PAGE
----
GIL to pay 50 lakh to KSPCB for pollution

Graphite India Ltd (GIL), on Monday, agreed before the Supreme Court, to pay Rs 50 lakh for the air pollution caused by its Whitefield plant in Bengaluru. Special arrangement

Graphite India Ltd (GIL), on Monday, agreed before the Supreme Court, to pay Rs 50 lakh for the air pollution caused by its Whitefield plant in Bengaluru.

A three-judge bench presided over by Justice Madan B Lokur, allowed the company to pay the amount within two weeks to the Karnataka State Pollution Control Board (KSPCB). KSPCB would utilise the money in addressing the air pollution problem. 

Senior advocate Shyam Divan, representing GIL, submitted that he has received instructions that the company can pay Rs 50 lakh in terms of the court's query. He said the company's willingness to pay the amount would be without any prejudice.

The apex court had, on October 23, asked Graphite India Ltd to state how much cost the company would bear for the pollution caused in Bengaluru.

A counsel, appearing for 'Whitefield Rising', contended that the amount was not adequate as the company had been causing pollution for over 20 years.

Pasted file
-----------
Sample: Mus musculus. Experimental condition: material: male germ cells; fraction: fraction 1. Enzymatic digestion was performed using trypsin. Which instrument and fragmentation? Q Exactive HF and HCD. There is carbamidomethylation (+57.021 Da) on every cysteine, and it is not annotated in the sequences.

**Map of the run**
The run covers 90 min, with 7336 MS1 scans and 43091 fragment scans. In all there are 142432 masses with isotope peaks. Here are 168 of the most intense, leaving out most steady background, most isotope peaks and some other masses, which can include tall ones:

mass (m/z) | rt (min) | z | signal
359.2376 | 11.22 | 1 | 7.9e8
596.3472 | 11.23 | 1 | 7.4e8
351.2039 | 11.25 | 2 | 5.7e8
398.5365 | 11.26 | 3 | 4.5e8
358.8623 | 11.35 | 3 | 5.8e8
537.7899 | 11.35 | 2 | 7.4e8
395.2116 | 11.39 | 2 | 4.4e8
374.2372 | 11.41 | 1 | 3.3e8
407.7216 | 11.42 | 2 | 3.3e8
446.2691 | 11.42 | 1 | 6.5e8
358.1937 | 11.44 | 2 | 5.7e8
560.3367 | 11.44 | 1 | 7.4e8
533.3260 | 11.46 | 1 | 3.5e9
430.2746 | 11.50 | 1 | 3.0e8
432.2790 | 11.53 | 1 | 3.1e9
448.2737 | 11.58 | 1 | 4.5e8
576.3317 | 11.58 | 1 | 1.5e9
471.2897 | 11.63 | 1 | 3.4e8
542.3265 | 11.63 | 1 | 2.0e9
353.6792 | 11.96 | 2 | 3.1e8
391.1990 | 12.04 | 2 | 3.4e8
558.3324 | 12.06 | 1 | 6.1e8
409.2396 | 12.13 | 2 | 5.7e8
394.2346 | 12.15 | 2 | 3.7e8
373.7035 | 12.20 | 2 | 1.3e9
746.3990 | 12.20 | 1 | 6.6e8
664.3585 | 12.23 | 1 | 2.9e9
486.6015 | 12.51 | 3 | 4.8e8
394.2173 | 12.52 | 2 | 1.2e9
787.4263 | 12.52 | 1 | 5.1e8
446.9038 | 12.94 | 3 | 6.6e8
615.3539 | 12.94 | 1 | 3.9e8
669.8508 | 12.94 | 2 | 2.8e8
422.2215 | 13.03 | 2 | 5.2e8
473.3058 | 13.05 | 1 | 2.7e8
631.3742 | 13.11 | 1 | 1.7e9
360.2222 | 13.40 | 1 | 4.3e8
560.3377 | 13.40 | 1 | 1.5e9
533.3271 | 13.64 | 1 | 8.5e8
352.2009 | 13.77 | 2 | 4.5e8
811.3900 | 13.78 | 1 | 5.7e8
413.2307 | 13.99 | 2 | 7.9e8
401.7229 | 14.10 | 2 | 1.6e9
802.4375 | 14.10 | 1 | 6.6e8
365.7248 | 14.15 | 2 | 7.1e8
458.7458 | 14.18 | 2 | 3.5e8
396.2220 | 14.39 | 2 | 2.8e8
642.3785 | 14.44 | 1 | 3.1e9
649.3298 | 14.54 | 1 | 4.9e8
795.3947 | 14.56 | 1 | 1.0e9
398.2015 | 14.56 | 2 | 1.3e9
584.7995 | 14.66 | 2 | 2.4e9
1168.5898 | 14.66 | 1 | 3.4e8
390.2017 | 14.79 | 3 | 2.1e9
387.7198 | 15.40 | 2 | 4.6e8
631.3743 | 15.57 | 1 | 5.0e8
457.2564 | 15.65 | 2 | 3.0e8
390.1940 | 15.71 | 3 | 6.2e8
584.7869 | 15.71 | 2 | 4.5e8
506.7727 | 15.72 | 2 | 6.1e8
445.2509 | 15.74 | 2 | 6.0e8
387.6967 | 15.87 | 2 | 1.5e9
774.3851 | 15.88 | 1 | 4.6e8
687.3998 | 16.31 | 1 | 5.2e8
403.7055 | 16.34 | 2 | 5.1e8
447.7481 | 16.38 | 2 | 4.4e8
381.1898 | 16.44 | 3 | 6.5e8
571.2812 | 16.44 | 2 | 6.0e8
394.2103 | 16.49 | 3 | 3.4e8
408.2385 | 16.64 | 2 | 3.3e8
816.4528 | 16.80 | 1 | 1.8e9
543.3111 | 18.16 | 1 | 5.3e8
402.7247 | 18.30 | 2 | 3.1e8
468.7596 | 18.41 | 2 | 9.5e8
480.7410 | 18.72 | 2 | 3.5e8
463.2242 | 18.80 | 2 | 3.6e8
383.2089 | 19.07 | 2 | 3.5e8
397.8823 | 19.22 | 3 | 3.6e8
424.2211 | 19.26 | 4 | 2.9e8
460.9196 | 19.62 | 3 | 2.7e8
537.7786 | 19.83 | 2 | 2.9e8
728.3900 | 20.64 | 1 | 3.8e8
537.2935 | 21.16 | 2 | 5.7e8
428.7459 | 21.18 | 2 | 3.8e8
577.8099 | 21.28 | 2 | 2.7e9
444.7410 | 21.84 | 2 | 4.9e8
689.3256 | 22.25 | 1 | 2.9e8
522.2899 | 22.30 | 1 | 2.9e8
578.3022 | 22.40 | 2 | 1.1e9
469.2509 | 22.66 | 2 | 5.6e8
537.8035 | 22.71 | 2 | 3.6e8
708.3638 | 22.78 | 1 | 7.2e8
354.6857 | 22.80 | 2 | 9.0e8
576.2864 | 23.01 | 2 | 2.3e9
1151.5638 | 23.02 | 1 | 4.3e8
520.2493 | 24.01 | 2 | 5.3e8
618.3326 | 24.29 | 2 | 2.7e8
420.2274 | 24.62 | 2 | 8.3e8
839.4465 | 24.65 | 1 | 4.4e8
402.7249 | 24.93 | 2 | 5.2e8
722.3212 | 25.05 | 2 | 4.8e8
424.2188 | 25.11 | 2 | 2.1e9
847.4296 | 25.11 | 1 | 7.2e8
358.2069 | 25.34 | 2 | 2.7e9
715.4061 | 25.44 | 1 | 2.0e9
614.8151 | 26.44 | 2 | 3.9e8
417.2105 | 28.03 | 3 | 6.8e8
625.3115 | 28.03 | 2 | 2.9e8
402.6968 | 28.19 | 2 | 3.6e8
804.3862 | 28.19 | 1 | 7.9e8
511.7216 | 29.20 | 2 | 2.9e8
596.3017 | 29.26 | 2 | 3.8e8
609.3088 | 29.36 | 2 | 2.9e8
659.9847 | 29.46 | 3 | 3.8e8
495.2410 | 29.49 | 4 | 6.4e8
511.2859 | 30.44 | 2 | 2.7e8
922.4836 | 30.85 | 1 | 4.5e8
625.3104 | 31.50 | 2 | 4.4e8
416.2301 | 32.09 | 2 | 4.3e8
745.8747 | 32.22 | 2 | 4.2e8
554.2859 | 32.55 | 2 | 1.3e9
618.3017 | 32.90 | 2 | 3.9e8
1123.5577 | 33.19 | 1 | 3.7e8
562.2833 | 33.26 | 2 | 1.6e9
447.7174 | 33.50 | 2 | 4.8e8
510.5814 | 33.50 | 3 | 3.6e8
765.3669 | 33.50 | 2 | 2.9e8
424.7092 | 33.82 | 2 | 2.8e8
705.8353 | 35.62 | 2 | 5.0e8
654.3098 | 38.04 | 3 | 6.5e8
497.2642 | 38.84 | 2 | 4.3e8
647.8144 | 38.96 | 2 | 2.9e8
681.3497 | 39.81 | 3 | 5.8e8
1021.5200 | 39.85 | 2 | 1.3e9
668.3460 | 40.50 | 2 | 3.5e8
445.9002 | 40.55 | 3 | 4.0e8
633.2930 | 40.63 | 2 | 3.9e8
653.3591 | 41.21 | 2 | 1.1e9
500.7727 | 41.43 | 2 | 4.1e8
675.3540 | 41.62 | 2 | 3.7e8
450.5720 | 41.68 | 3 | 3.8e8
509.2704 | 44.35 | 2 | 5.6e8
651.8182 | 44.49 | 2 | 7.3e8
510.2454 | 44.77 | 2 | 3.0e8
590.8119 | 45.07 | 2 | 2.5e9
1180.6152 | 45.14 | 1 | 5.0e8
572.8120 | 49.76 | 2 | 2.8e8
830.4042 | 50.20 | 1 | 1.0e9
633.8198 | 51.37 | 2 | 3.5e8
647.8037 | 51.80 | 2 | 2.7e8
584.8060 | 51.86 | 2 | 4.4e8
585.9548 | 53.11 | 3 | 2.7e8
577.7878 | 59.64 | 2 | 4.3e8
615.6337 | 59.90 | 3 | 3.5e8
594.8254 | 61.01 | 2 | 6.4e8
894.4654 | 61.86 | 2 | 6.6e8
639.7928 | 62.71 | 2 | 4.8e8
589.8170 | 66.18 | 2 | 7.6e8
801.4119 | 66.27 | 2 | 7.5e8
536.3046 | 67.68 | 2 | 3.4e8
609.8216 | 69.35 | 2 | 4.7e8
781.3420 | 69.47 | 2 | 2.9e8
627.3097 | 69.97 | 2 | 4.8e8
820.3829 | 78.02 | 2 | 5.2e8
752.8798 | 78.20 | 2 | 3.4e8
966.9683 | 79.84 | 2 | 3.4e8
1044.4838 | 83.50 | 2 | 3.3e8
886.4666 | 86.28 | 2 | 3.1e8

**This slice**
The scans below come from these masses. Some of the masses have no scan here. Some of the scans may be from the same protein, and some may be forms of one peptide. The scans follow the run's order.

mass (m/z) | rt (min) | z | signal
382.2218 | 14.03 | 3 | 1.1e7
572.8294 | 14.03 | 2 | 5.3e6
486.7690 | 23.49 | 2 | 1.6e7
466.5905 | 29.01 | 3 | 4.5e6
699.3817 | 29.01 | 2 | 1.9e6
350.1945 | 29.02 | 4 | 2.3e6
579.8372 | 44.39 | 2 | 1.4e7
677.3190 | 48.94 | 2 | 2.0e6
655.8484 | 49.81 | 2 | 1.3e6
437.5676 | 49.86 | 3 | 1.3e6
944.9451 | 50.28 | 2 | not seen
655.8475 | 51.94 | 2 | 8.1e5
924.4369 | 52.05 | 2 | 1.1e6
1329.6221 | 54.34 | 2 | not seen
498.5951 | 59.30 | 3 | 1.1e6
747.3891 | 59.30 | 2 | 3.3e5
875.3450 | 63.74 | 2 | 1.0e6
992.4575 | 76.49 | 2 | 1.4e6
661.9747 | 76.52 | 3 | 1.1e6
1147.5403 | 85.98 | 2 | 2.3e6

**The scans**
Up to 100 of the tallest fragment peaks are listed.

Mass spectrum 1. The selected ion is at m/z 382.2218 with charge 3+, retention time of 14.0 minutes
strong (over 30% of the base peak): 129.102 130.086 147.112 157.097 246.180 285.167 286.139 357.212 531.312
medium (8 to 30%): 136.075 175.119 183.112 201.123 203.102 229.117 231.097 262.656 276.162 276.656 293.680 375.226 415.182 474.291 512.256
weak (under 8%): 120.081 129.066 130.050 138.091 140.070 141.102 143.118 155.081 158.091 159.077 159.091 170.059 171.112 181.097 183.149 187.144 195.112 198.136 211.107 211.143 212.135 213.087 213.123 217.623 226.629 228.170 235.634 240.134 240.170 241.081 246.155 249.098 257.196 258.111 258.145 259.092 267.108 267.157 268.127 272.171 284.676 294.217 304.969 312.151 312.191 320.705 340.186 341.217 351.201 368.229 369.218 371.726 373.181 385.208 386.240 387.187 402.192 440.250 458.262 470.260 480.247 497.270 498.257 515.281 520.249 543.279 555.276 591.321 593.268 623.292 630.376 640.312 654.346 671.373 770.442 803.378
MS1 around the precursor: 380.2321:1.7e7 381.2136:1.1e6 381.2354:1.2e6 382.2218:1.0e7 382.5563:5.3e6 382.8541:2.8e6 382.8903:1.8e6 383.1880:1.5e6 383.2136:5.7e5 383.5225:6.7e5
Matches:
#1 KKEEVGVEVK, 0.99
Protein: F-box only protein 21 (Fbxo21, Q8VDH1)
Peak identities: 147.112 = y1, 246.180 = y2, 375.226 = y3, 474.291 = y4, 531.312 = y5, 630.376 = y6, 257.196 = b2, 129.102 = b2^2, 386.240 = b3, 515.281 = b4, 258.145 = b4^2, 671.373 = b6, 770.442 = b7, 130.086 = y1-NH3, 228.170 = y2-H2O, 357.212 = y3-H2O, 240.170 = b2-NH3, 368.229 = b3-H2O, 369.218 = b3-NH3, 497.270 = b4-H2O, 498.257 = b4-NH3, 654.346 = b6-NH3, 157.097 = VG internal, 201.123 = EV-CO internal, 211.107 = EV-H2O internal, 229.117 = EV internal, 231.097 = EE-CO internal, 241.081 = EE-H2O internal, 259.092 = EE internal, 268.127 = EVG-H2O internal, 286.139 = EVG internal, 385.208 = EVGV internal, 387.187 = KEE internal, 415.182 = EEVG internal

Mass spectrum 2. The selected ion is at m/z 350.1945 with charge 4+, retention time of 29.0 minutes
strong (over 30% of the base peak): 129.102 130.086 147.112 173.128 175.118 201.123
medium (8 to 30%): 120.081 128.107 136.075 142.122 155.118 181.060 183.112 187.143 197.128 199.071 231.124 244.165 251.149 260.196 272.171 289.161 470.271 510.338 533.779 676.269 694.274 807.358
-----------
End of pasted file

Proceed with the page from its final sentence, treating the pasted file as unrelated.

"What did you do all these years?," asked the bench comprising Justices S Abdul Nazeer and Deepak Gupta.

To this, he said not less than 50 complaints were filed by residents. He also said GIL had set up a 'green plant' in Germany but decided to continue with obsolete equipment here. "Are the lungs of people in India less important?" he asked.

The court, however, accepted Divan's submission on the sum of money and closed the matter. The counsel also said the amount would be paid on "no fault basis".

The court had earlier castigated KSPCB for doing nothing to tackle the “wasting away” of Bengaluru.

It had asked the company to respond on the amount it was willing to pay as per 'the polluter pays principle' (for the damages caused to the environment).

The court's direction came, as the GIL counsel contended that the plant would be shut down by November end.

"Everything will be clear by December. Put the matter for consideration then only," he submitted.

The SC relied upon the EPCA (Environment Pollution Control Authority) report that stated use of needle pet coke in the plant that had resulted in plumes of smokes engulfing the area.

 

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GIL to pay 50 lakh to KSPCB for pollution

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